Last week, the Rio Dialogues culminated in a three-day panel discussion that engaged Rio+20 conference participants in a grand civil participatory process. The top thirty recommendations were chosen from parallel processes that included the online dialogues top ten picks from a million votes world-wide, the top ten picks from 111 panelists during the panel dialogues in Rio, and the top ten picks from the audience that attended the dialogue panels. All thirty recommendations reflecting diverse sectors of civil society were presented to Heads of State that attended the Rio+20 conference, which started the day after the last dialogue panel ended.
Rafael da Soler from the Ministry of External Relations in Brazil that oversaw the Sustainable Development Dialogues, provided insight into the reasoning behind the separate sets of recommendations:
"...the online debates subsidized the live discussion, which were followed by open debates with an average audience of over 1,300 people in each panel. Platform discussion, panelists interventions and audience debates were all part of this process, and it was felt that the three recommendations from each theme to be presented to the Heads of State and Government had to reflect this synergy."
Thus, the dialogues did not exclude opinions, but merged them into the greatest concerns from each population according to the topic. Below are the recommendations presented to Heads of State, displayed by the top picks for all three population votes on each of the 10 topics:
1. Sustainable Development as an Answer to the Economic and Financial Crises
Online: Promote tax reforms that encourage environmental protection and benefits the poor.
Audience: Create a tax on international financial transactions with a view to contributing to a Green Fund in charge of promoting decent jobs and clean technologies.
Panelists: Adopt shared sustainable development goals (SDGs) that will be embraced by business, civil society and the public sector. Goals include innovative metrics, public disclosure, public awareness, education at all levels, and problem solving from local to global level to map the pathways to achieve the goals. Five critical areas to consider: 1) empower every place in the world to ensure that every individual meets their basic needs of health, safe water, sanitation,and dignity of decent lives; 2) sustainable development energy system; 3) sustainable food supply locally and globally; 4) sustainable urban environments, including initiatives on water systems, sewage and other smart infrastructure; and 5) sustainable industry committed and required to clean up after itself. The SDGs would be met through a shared set of principles and methods that will apply for all, including taxes, financial reform, innovative financing for green development and a shift to sustainable technologies in general.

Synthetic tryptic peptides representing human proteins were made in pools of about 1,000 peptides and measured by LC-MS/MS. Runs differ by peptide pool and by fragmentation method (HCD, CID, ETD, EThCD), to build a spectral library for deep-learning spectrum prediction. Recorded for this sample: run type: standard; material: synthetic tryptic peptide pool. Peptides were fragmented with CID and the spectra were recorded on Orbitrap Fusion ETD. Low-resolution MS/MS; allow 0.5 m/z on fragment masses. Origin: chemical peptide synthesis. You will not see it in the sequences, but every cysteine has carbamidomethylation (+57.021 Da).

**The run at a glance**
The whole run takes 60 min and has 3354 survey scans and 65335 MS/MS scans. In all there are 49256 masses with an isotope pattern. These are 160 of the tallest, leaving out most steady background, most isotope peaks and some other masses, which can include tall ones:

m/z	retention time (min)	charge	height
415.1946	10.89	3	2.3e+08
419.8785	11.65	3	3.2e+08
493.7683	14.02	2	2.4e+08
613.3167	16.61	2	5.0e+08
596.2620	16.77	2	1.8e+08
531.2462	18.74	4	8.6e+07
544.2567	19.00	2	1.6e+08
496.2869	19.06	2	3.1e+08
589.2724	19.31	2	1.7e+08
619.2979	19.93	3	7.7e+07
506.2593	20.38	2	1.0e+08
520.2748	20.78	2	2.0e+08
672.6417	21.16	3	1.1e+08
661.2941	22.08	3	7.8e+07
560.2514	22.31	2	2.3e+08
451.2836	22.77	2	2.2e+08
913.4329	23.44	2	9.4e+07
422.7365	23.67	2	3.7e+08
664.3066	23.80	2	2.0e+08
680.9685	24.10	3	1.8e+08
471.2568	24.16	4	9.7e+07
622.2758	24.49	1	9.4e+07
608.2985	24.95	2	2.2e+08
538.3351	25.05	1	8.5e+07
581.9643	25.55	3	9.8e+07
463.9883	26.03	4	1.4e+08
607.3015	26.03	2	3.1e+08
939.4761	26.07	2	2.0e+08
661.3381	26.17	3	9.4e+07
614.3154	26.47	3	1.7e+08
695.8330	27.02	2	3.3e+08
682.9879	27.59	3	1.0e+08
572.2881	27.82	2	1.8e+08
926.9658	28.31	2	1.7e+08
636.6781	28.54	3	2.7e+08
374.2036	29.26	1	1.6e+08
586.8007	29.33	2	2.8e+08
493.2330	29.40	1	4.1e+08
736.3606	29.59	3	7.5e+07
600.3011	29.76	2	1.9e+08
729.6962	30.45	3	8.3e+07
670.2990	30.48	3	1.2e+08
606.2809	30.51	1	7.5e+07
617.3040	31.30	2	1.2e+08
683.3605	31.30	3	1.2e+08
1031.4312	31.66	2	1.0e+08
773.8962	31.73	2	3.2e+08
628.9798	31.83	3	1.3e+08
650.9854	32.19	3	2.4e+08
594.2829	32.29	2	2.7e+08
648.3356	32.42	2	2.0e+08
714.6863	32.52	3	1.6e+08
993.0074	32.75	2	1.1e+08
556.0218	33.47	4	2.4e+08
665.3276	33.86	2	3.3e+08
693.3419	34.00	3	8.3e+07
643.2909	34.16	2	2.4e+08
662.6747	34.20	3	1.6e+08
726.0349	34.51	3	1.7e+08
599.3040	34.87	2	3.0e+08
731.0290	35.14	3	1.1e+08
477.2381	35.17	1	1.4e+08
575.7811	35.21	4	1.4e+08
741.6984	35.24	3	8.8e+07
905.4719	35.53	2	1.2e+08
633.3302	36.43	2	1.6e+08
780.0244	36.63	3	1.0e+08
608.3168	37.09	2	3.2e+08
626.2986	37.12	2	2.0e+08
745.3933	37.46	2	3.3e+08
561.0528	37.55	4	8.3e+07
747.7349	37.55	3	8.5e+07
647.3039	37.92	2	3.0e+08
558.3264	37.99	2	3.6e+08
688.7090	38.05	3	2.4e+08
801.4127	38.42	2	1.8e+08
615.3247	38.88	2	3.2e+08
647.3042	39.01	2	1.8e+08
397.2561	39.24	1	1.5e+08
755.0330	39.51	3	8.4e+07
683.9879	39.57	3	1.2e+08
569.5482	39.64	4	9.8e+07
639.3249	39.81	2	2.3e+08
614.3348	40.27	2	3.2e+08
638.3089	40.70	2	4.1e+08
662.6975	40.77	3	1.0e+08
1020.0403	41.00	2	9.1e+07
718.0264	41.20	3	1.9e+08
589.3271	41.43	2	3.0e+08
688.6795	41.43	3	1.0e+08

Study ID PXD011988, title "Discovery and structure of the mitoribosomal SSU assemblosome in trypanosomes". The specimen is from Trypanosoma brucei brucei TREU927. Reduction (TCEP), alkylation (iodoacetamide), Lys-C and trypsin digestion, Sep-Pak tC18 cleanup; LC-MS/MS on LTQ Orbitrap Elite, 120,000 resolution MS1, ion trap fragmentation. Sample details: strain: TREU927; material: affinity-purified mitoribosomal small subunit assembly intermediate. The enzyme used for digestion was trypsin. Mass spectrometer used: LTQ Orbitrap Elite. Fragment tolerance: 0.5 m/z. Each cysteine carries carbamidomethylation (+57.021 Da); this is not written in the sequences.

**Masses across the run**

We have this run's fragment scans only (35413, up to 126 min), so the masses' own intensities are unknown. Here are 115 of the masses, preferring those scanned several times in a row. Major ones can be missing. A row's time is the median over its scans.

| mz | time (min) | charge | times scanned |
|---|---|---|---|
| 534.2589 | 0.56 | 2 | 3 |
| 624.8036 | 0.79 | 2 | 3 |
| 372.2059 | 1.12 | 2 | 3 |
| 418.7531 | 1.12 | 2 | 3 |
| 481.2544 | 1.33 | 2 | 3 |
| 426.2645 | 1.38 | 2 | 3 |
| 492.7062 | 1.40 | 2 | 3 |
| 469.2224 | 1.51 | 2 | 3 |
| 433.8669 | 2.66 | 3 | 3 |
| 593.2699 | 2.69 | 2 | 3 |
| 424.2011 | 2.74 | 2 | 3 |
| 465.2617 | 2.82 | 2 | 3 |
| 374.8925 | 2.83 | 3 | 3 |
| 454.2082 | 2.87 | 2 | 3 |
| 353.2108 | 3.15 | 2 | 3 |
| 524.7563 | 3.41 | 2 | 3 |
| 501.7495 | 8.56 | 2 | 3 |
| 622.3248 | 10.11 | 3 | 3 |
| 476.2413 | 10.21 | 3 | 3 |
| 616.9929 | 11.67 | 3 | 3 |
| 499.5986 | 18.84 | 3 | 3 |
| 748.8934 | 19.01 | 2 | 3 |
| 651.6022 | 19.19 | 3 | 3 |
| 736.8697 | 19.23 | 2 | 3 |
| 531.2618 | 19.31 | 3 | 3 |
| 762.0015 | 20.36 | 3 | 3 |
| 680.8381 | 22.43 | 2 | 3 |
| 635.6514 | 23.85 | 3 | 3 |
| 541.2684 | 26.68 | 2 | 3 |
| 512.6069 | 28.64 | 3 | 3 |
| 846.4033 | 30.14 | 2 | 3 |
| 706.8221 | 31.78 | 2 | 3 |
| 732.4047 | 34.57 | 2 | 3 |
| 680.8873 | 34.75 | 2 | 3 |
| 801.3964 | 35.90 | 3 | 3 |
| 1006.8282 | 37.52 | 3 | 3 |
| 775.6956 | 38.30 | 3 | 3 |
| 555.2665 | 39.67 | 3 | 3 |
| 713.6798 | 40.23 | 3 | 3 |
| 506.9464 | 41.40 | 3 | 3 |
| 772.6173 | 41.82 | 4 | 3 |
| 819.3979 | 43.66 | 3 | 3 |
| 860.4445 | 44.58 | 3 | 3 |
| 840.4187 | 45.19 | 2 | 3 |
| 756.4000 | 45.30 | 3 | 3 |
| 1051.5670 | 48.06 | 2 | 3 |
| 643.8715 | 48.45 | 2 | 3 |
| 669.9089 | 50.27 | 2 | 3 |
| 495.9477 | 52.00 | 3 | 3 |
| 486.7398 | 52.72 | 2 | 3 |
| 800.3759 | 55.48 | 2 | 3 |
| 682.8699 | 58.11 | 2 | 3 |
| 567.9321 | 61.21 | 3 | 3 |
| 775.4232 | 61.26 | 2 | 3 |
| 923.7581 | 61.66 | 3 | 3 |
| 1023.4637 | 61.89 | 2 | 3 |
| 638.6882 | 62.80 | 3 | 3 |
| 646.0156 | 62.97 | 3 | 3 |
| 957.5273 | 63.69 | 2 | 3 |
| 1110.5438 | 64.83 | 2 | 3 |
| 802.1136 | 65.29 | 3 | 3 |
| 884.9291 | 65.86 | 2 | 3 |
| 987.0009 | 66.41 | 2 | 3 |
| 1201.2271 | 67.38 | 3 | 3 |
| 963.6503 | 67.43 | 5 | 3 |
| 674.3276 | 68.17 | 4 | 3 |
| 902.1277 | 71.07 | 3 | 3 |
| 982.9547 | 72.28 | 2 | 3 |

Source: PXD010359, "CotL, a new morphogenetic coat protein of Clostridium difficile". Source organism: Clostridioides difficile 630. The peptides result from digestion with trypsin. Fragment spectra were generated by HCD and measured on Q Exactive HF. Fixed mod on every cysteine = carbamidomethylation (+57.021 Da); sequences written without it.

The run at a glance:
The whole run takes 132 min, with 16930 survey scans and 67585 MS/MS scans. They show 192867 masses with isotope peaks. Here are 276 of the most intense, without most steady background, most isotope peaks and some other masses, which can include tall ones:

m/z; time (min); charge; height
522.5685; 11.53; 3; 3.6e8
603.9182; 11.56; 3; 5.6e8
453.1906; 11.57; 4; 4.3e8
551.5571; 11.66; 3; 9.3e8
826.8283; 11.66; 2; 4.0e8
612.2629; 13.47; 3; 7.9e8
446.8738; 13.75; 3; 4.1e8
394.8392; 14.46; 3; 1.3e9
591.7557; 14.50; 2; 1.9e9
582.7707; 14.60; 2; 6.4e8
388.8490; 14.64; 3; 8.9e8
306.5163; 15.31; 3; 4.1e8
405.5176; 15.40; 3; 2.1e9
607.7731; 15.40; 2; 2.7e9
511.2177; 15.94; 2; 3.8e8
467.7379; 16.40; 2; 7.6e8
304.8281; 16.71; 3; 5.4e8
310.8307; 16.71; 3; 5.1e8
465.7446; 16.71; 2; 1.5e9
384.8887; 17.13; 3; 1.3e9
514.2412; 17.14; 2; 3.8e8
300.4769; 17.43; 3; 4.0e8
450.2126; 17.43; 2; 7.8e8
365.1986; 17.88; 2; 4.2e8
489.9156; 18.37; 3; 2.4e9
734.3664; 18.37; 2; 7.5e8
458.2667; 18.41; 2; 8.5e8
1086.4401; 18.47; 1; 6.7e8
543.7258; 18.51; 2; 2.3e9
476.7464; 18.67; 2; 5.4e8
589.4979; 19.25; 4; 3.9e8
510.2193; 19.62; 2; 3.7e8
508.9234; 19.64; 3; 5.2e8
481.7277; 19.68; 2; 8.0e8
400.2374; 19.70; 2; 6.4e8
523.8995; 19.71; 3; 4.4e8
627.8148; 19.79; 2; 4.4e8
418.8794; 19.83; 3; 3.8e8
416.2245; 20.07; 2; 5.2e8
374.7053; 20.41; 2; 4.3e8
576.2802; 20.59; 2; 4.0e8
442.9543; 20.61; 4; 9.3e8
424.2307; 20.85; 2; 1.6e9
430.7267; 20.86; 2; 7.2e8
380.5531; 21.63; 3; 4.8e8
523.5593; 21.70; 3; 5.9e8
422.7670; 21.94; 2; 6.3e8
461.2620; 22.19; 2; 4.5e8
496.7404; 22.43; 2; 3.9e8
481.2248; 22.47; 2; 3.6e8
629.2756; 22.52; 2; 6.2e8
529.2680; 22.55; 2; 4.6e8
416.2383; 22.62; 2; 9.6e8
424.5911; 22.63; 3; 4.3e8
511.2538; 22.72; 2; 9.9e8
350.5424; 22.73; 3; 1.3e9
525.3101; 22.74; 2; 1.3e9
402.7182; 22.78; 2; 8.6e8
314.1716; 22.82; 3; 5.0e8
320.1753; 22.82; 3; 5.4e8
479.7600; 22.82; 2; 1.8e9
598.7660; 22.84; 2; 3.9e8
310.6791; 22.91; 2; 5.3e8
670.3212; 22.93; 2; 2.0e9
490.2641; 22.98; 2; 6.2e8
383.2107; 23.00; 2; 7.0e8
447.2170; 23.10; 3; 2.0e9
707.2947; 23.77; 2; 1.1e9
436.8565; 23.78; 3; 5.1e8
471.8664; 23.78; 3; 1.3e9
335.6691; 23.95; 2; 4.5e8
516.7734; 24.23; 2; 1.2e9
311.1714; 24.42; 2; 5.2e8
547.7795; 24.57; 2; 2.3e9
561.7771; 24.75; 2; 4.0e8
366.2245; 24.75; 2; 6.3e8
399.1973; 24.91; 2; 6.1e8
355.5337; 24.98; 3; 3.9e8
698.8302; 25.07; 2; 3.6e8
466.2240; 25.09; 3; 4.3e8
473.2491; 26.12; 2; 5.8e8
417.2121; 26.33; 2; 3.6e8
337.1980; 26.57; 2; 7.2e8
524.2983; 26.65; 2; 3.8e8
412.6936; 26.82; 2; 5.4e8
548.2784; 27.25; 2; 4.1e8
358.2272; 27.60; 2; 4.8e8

2. Unemployment, Decent Work and Migrations
Online: Put education at the core of the Sustainable Development Goals agenda.
Audience: Commit to a "Decent Work for All" goal by 2030, including the right to bargain collectively, unemployment reduction, elimination of precarious work, gender equality at the workplace and promotion of green and decent jobs. Also take into account the special needs of women and youth, as well as a "Social Protection for All" goal by 2030, guaranteeing social protection at least at the level of national floors, including minimum wages and guarantees for access to health care. Also incorporate income support for unemployed, aged, disabled, children and pregnant women.
Panelists: Compel national governments to respect the human rights of all migrant workers and their families including those in Temporary Foreign Worker programs and those climate refugees who will be displaced by environmental impacts.
3. Sustainable Development for Fighting Poverty